Book Review: The Forgetting Time by Sharon Guskin
I was sent a copy of The Forgetting Time by Sharon Guskin by Mumsnet for review. The blurb on the back of the book says: Noah is four and wants to go home. the only trouble is, he’s already there. There’s also a quote from Jodi Picoult on the front, calling it “an explosive debut” – so I kind of knew I was in for a treat.
It’s hard to say what or whom this book is about. It’s told by a narrator, from several different perspectives. The main one is that of Janie, whose 4 year old son Noah keeps saying he wants to go home and see his “other” mother. He refuses to wash and his behaviour is becoming more and more strange and causing more than just raised eyebrows at his preschool. She takes him to doctors and experts and finally, in desperation, she contacts someone who might be able to help – but not in the way she had imagined. What follows is a mad trip across the country, lots of tears and some bizarre encounters.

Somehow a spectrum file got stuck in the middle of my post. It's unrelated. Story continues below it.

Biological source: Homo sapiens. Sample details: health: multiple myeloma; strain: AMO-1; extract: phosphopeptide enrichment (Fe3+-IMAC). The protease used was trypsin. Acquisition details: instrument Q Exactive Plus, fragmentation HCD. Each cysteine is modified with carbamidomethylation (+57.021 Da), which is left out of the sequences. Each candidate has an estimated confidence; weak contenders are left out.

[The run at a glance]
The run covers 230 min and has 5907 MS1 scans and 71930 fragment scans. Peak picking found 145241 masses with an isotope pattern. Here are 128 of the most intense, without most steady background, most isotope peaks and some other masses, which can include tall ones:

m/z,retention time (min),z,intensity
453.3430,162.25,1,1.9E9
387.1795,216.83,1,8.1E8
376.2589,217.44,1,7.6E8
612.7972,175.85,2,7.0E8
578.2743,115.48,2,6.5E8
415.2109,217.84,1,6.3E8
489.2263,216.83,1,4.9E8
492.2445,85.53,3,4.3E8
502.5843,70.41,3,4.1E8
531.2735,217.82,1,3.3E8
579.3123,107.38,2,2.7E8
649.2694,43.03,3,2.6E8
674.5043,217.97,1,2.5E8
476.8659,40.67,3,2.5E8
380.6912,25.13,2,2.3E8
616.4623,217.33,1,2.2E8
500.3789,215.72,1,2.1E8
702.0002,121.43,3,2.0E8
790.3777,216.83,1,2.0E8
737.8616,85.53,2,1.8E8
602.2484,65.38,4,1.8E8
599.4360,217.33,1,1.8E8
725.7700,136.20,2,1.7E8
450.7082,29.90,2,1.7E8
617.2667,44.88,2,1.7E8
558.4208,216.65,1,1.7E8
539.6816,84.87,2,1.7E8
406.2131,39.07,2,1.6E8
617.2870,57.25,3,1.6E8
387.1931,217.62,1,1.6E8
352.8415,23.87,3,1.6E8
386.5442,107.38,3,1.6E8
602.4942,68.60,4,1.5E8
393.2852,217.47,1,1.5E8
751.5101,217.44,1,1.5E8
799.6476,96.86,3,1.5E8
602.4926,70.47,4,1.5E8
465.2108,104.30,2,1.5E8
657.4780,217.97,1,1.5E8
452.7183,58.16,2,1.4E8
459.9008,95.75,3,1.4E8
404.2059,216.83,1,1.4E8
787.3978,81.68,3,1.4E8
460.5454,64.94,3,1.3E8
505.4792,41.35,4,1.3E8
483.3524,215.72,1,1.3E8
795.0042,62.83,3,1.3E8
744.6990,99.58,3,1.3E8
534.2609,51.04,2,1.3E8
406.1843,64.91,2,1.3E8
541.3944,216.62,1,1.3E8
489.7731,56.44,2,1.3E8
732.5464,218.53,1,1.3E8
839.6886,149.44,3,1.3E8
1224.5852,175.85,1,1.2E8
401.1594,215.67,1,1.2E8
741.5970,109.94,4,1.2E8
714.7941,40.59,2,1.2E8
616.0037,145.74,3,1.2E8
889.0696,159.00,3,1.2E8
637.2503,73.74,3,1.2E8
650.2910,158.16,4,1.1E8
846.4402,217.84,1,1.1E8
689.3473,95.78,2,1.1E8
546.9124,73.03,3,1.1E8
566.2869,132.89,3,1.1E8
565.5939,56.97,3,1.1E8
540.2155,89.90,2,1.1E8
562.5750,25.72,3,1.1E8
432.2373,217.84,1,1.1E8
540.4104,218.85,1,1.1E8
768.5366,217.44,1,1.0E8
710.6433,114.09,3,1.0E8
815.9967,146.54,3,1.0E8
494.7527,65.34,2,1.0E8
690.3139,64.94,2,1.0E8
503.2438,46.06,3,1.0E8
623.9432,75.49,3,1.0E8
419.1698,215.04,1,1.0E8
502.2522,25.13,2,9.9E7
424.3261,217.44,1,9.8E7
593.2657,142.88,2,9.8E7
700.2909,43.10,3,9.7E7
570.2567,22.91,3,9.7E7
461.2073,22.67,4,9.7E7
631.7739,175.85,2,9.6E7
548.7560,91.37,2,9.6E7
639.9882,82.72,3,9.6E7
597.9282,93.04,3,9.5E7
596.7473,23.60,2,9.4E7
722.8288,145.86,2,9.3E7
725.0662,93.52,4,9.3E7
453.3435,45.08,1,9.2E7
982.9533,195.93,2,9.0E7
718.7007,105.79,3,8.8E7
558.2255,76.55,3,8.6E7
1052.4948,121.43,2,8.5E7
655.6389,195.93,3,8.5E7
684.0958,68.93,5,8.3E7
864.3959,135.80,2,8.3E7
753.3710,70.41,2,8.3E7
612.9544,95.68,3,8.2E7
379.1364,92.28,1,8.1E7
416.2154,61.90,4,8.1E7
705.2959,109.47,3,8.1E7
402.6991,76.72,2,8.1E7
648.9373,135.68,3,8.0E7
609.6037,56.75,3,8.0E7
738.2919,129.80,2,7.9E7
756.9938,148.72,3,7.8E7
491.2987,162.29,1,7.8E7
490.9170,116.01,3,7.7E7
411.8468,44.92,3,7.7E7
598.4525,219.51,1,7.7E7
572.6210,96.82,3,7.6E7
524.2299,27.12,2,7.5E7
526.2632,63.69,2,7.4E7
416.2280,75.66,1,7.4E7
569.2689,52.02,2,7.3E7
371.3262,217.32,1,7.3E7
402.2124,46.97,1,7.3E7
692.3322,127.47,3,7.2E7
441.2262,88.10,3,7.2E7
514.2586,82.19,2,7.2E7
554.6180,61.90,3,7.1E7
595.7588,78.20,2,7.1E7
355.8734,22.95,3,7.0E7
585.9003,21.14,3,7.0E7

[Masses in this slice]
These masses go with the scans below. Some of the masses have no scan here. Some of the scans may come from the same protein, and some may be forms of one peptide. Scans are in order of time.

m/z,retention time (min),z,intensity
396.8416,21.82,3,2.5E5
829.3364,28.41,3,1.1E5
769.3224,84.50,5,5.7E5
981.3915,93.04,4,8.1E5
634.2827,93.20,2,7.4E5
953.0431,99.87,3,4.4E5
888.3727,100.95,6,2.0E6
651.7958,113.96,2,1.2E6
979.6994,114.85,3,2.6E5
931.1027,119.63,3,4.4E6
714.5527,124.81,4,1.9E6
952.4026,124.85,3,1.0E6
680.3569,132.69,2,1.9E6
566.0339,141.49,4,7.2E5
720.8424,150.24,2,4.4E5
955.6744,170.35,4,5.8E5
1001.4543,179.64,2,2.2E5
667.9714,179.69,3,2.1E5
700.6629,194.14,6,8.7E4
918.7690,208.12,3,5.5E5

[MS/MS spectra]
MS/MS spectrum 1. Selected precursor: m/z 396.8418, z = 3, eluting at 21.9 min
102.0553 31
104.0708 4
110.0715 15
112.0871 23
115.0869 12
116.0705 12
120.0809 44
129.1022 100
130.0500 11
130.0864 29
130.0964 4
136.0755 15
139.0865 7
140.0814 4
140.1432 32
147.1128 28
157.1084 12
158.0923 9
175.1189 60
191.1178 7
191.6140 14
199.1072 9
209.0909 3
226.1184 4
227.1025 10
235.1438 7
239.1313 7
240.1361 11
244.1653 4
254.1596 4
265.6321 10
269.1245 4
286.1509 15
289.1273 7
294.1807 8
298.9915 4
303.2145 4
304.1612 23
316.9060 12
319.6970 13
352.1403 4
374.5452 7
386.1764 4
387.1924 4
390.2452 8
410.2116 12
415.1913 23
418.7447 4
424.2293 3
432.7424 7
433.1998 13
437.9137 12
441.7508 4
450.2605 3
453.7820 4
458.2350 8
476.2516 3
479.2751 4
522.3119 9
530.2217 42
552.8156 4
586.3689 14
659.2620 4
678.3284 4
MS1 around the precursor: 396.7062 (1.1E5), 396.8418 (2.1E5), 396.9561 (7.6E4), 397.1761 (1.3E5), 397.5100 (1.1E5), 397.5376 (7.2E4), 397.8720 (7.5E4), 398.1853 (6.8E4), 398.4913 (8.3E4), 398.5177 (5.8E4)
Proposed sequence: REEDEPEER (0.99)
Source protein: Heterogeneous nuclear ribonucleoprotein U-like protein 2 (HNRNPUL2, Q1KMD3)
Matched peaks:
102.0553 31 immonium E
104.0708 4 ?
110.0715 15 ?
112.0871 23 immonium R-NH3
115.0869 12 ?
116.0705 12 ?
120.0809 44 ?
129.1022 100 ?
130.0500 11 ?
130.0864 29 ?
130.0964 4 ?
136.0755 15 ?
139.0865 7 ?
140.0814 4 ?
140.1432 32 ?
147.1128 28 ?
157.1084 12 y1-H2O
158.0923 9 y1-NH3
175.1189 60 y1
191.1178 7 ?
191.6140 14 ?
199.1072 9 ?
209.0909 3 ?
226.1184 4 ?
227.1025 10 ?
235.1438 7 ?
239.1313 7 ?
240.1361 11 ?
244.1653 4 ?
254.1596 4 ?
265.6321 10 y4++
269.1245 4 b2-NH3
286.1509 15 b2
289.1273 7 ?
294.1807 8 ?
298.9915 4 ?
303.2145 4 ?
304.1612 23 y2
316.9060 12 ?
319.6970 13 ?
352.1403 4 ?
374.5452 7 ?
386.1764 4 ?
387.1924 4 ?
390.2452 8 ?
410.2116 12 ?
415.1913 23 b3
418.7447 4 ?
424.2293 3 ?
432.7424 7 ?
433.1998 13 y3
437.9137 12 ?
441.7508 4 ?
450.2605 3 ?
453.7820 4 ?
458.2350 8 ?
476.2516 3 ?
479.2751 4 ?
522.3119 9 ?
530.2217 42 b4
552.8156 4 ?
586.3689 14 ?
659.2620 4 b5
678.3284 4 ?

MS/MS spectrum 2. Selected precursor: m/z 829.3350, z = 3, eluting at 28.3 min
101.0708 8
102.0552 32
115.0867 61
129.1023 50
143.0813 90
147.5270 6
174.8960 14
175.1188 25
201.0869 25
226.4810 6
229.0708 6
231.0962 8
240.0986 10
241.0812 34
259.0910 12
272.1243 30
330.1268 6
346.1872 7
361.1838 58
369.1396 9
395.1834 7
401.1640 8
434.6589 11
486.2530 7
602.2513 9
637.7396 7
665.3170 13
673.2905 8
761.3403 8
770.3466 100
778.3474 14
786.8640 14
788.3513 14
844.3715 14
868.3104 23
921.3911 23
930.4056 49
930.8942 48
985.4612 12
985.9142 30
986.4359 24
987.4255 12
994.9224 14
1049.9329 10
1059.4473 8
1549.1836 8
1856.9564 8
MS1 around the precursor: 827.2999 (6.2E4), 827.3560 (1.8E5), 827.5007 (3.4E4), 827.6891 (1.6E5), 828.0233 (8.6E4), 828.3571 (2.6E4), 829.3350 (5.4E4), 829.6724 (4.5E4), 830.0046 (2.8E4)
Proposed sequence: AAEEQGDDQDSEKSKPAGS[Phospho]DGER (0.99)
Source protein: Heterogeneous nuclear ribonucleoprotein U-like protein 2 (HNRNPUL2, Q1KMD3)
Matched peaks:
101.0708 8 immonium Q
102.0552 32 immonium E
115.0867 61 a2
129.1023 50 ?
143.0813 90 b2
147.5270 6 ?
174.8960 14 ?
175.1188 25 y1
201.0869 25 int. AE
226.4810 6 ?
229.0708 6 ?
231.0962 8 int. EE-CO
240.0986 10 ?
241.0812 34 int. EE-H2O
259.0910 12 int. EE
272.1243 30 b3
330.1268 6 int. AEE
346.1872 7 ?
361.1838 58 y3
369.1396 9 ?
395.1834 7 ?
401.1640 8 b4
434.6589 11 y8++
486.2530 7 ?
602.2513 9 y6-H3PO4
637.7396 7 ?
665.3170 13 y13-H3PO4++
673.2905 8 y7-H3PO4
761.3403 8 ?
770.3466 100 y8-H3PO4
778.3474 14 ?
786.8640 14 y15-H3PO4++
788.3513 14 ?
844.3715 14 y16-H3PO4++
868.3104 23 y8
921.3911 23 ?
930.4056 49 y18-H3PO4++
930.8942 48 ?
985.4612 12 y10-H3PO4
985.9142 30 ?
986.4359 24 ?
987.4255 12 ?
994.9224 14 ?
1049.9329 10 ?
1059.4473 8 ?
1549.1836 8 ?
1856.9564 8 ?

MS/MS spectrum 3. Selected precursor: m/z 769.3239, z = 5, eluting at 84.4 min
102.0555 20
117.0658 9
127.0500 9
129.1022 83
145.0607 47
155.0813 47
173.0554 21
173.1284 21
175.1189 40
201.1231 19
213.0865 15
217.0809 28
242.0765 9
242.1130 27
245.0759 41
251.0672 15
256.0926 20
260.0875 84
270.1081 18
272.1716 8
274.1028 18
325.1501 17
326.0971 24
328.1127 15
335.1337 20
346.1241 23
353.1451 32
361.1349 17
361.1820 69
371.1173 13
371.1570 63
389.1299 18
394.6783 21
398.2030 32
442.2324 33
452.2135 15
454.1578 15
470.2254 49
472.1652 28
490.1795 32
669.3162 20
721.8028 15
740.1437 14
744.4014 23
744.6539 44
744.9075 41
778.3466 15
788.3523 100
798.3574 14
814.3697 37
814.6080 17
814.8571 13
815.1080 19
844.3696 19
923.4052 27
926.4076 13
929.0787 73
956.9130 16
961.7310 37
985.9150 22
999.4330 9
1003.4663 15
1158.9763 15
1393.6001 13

I did get to a point towards the end where I felt like, “the story has finished now; why is the book carrying on?” I felt like there had been a natural ending where the story was drawn to a close – but actually Guskin takes the reader past where the movies would have run the credits, and closes off each individual story. The final ending is bittersweet but perfect – and somewhat surprising for a couple of the characters. It’s not just the story of Noah and his mother but of several others whose lives become intertwined with theirs over the course of the book.
This book was absolutely captivating; I could not put it down and was completely enthralled by it. The characters are well developed and I love that Guskin has gone to the trouble of explaining the back story and reasoning behind a character who doesn’t really appear in the book for long.
It’s hard to tell you how brilliant this book is without completely giving away the plot! It’s hard to believe it’s Guskin’s first book because it’s so well written and the characters are so well developed. I would recommend this book to anyone who’s just finished a great book and has that “what can I read now…” feeling!
Thanks for reading.